Karim Mansour describes himself as a part time photographer living in Oslo, Norway and shoots primarily concerts and landscapes.
What makes black and white photography so important to you?
I’ve always been fascinated by black and white photographs. As far back as I remember, visiting my late grand mother’s house meant one thing for me: rummaging through dusty boxes full of prints from as far back as the late 1920s.
I am not sure what drew me to them, but there was something special about them. I grew up in a world of colour. So seeing colours somewhat stripped from reality made me spend more time on each print and eventually fall in love with the medium.
My photographic interests began many years later and the first rolls of film I bought were black and white negatives. The jump to digital followed the same path with early experimentation in black and white processing.
I became more and more focused on landscape photography. Artists such as Michael Kenna, Michael Levin, Nathan Wirth and many others became my inspirations. I began to study analog black and white processing and printing in order to improve my digital workflow. It is this, studying, which makes black and white photography so important to me. Because I study black and white images, not just look at them in a passing glance. I spend time looking at the elements, tones, structures, shades, everything and exploring the techniques, tools and concepts behind each image.
What inspires you to create photographs?
It is usually a feeling. This is most true when out in landscapes. I often go hiking in the woods or mountains with no intended image to be created. And I wait for that inspiration. For the light to fall a certain way or a composition to suddenly appear. Many times I return with no images at all.
My interests in subject matters tend to change and I would easily go into a hibernation period where I do not even venture out with the intent to photograph. When the urge suddenly appears again, I would pursue it relentlessly. I become focused on the subject (which in recent years has become quite specific: trees at night, stars, etc.). As of late I have been drawn to the night. I enjoy the solitude the night offers as well as the soft, almost faint, light that falls on the subject I am photographing. To me, it is a soothing feeling. Going full circle, it is a feeling of an image projected by the scene in front of me that inspires me.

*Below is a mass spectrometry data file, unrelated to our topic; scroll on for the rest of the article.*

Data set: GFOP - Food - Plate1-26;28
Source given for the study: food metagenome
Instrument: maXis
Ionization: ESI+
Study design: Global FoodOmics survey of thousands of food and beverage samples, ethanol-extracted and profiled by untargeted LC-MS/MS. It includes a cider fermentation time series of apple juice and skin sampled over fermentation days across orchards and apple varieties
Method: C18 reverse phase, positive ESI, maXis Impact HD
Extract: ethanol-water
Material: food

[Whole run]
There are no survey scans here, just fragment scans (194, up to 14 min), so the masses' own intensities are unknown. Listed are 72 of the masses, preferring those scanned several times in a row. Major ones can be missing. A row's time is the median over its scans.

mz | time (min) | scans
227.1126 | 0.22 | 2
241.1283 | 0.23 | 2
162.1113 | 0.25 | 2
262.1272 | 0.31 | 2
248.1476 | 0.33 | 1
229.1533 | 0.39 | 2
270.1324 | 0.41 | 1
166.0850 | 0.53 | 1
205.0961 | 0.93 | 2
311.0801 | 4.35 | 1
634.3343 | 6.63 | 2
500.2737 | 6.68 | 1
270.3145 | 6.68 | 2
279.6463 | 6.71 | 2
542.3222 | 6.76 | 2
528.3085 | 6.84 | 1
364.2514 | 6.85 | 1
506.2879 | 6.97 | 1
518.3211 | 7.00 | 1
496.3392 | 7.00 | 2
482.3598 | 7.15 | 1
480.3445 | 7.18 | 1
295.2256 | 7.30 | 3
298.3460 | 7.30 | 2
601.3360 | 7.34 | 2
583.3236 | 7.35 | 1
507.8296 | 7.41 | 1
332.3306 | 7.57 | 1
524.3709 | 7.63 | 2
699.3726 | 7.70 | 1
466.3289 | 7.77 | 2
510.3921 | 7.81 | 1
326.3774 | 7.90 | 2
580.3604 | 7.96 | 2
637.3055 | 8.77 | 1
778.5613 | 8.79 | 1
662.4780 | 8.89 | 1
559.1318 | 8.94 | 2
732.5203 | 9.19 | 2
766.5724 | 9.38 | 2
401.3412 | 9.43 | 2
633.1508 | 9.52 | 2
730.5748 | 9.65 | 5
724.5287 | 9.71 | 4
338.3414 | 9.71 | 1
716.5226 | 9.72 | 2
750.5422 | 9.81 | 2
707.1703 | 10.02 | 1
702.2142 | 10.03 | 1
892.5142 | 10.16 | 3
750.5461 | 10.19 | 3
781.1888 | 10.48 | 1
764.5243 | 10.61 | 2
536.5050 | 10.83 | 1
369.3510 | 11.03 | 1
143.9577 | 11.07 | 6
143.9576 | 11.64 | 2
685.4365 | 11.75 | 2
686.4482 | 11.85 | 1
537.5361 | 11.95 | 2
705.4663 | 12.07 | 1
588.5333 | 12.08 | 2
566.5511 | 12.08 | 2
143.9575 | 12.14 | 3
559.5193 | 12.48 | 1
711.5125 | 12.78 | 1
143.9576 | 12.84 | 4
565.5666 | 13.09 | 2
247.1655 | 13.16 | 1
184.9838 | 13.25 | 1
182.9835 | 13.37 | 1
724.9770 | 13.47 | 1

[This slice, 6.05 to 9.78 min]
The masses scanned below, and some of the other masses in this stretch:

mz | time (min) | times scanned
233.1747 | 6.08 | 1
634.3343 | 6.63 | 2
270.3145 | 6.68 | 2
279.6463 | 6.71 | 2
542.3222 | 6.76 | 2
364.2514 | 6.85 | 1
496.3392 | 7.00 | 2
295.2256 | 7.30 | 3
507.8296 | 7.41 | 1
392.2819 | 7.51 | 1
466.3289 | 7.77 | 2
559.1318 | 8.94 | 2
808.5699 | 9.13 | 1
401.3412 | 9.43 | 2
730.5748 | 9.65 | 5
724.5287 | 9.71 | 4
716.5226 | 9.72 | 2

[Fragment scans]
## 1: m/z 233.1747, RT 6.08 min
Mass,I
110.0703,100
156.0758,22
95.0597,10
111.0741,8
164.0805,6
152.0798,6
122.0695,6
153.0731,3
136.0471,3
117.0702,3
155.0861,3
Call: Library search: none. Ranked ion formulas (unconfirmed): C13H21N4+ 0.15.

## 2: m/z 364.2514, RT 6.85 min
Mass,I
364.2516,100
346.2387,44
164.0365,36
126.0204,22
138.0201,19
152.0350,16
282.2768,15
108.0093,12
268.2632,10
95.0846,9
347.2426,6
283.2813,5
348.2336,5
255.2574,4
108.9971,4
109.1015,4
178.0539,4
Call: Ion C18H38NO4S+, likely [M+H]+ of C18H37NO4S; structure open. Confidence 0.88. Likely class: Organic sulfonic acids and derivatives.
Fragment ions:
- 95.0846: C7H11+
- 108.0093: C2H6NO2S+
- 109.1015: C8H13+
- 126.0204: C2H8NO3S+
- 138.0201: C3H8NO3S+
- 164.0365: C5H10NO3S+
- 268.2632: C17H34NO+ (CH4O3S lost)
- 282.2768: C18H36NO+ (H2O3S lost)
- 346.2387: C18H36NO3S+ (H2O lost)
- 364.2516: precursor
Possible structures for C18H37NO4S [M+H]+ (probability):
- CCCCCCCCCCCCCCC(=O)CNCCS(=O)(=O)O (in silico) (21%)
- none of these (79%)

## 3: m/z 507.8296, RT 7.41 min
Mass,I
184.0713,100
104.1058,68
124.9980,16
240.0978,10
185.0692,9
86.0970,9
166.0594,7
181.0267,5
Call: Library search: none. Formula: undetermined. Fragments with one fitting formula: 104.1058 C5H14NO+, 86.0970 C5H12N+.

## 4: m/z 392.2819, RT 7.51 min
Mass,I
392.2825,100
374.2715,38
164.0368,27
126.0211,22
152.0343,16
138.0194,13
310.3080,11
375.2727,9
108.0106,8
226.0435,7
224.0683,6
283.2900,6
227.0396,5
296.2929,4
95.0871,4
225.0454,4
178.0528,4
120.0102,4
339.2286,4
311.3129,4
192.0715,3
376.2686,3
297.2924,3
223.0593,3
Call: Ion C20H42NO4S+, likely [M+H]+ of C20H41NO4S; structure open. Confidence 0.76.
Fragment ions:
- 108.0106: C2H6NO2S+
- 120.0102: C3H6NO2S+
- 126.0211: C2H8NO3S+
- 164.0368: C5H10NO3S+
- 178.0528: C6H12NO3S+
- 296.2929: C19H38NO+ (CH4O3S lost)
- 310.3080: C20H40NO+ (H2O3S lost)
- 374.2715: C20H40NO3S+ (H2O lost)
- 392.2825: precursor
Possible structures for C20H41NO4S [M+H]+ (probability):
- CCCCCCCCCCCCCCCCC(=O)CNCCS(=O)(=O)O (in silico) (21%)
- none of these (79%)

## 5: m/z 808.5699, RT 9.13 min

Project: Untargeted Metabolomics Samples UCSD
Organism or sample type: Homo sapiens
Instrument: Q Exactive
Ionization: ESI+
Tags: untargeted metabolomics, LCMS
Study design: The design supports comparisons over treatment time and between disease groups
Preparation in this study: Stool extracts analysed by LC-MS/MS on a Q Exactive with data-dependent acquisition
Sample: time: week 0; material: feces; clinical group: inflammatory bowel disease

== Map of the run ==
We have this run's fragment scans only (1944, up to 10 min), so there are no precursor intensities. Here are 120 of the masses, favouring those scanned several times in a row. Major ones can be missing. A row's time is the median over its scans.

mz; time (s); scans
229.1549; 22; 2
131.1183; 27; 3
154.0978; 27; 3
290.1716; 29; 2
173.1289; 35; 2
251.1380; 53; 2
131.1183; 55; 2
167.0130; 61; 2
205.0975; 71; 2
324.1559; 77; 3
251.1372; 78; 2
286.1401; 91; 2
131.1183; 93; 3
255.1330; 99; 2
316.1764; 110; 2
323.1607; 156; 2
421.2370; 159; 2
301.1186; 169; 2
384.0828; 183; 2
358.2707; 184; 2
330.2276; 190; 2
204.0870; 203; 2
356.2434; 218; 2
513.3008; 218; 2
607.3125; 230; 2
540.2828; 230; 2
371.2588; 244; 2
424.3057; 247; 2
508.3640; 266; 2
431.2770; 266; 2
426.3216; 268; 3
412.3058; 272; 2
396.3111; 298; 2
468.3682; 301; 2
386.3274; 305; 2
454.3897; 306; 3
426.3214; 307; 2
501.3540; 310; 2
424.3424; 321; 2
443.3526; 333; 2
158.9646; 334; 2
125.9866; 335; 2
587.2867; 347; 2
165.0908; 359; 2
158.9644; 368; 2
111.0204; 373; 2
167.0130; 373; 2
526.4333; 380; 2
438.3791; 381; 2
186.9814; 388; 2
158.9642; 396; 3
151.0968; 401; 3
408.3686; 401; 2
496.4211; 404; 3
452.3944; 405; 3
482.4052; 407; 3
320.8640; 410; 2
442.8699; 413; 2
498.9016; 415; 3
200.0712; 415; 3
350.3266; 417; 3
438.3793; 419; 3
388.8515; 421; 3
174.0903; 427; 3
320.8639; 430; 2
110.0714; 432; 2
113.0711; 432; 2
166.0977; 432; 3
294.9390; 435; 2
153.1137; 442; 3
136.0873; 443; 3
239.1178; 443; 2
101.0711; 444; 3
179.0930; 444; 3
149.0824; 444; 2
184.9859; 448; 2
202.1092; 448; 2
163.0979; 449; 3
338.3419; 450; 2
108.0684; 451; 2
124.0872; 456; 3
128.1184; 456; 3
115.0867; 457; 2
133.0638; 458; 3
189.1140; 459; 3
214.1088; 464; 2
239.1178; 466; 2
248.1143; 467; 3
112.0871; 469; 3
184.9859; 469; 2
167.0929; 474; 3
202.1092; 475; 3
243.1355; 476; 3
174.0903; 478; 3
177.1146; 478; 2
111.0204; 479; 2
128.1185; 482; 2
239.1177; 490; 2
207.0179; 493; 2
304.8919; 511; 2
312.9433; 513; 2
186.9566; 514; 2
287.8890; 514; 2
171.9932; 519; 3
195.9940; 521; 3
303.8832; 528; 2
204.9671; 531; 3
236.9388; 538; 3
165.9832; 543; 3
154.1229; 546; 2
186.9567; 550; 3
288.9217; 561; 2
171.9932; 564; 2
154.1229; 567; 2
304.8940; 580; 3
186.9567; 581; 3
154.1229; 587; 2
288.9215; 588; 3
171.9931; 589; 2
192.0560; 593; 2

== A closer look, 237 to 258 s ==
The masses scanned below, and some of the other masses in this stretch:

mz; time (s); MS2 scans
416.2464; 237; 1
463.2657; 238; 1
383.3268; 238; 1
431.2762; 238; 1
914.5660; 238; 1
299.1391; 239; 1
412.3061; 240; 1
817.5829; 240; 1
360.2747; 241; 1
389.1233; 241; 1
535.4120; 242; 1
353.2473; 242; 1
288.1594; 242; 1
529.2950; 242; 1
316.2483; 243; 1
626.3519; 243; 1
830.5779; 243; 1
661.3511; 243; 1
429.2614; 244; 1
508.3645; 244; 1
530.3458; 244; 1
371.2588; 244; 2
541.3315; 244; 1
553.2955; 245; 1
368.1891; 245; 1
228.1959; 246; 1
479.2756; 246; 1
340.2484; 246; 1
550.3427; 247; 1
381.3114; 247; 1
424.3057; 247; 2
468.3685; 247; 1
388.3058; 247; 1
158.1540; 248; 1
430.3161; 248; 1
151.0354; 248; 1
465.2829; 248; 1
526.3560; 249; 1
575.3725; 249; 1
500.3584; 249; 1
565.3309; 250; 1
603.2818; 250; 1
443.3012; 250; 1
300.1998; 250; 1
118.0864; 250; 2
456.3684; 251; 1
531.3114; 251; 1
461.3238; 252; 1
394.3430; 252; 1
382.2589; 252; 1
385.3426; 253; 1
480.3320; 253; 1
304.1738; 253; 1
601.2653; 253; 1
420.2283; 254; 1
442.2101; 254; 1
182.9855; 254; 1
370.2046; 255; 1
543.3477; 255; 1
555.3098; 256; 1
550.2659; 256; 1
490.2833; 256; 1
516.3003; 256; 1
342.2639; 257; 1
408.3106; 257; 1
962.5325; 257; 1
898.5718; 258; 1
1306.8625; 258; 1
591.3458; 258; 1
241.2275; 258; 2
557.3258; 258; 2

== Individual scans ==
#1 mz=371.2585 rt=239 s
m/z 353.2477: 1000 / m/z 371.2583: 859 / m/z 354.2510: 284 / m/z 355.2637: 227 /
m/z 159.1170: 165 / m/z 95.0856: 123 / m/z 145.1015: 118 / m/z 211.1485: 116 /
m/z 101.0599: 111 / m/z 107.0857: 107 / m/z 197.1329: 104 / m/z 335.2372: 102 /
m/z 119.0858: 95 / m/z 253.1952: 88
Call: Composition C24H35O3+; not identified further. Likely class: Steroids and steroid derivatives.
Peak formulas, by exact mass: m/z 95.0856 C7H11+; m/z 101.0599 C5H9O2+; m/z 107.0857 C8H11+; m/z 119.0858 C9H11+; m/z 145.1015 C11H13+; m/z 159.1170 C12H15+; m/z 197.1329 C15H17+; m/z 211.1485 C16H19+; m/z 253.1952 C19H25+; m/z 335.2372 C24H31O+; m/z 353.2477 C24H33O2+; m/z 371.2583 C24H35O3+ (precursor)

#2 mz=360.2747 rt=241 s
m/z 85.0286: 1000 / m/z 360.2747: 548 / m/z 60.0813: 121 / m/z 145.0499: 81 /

Why is black and white photography so important to our future in the art world?
I am not an art historian or art critic so perhaps my answer to this might not be the one with most depth. What I do believe is that we need to take a step back, breathe and appreciate the world we live in and to me, black and white photography is the medium that gives us this breathing space. To embrace the image and give some thought into the process of creating it. From an art world perspective, I find that black and white photography is able to push boundaries more than colour. The play of light and shadow, contrasts and tones can lend them perfectly to any subject thereby making the medium relevant to art in its broadest term.
Art in itself serves multiple purposes. It tells stories, shows beauty, shock and inspire though and reflection and many more (depending on how art is defined). There is no reason to think that black and white photography cannot fill any of these or that it will seize to deliver to any form of art.
There will always be an interest in black and white photography. This interest is part nostalgia and part experimentation – both of these are legitimate reasons in my opinion.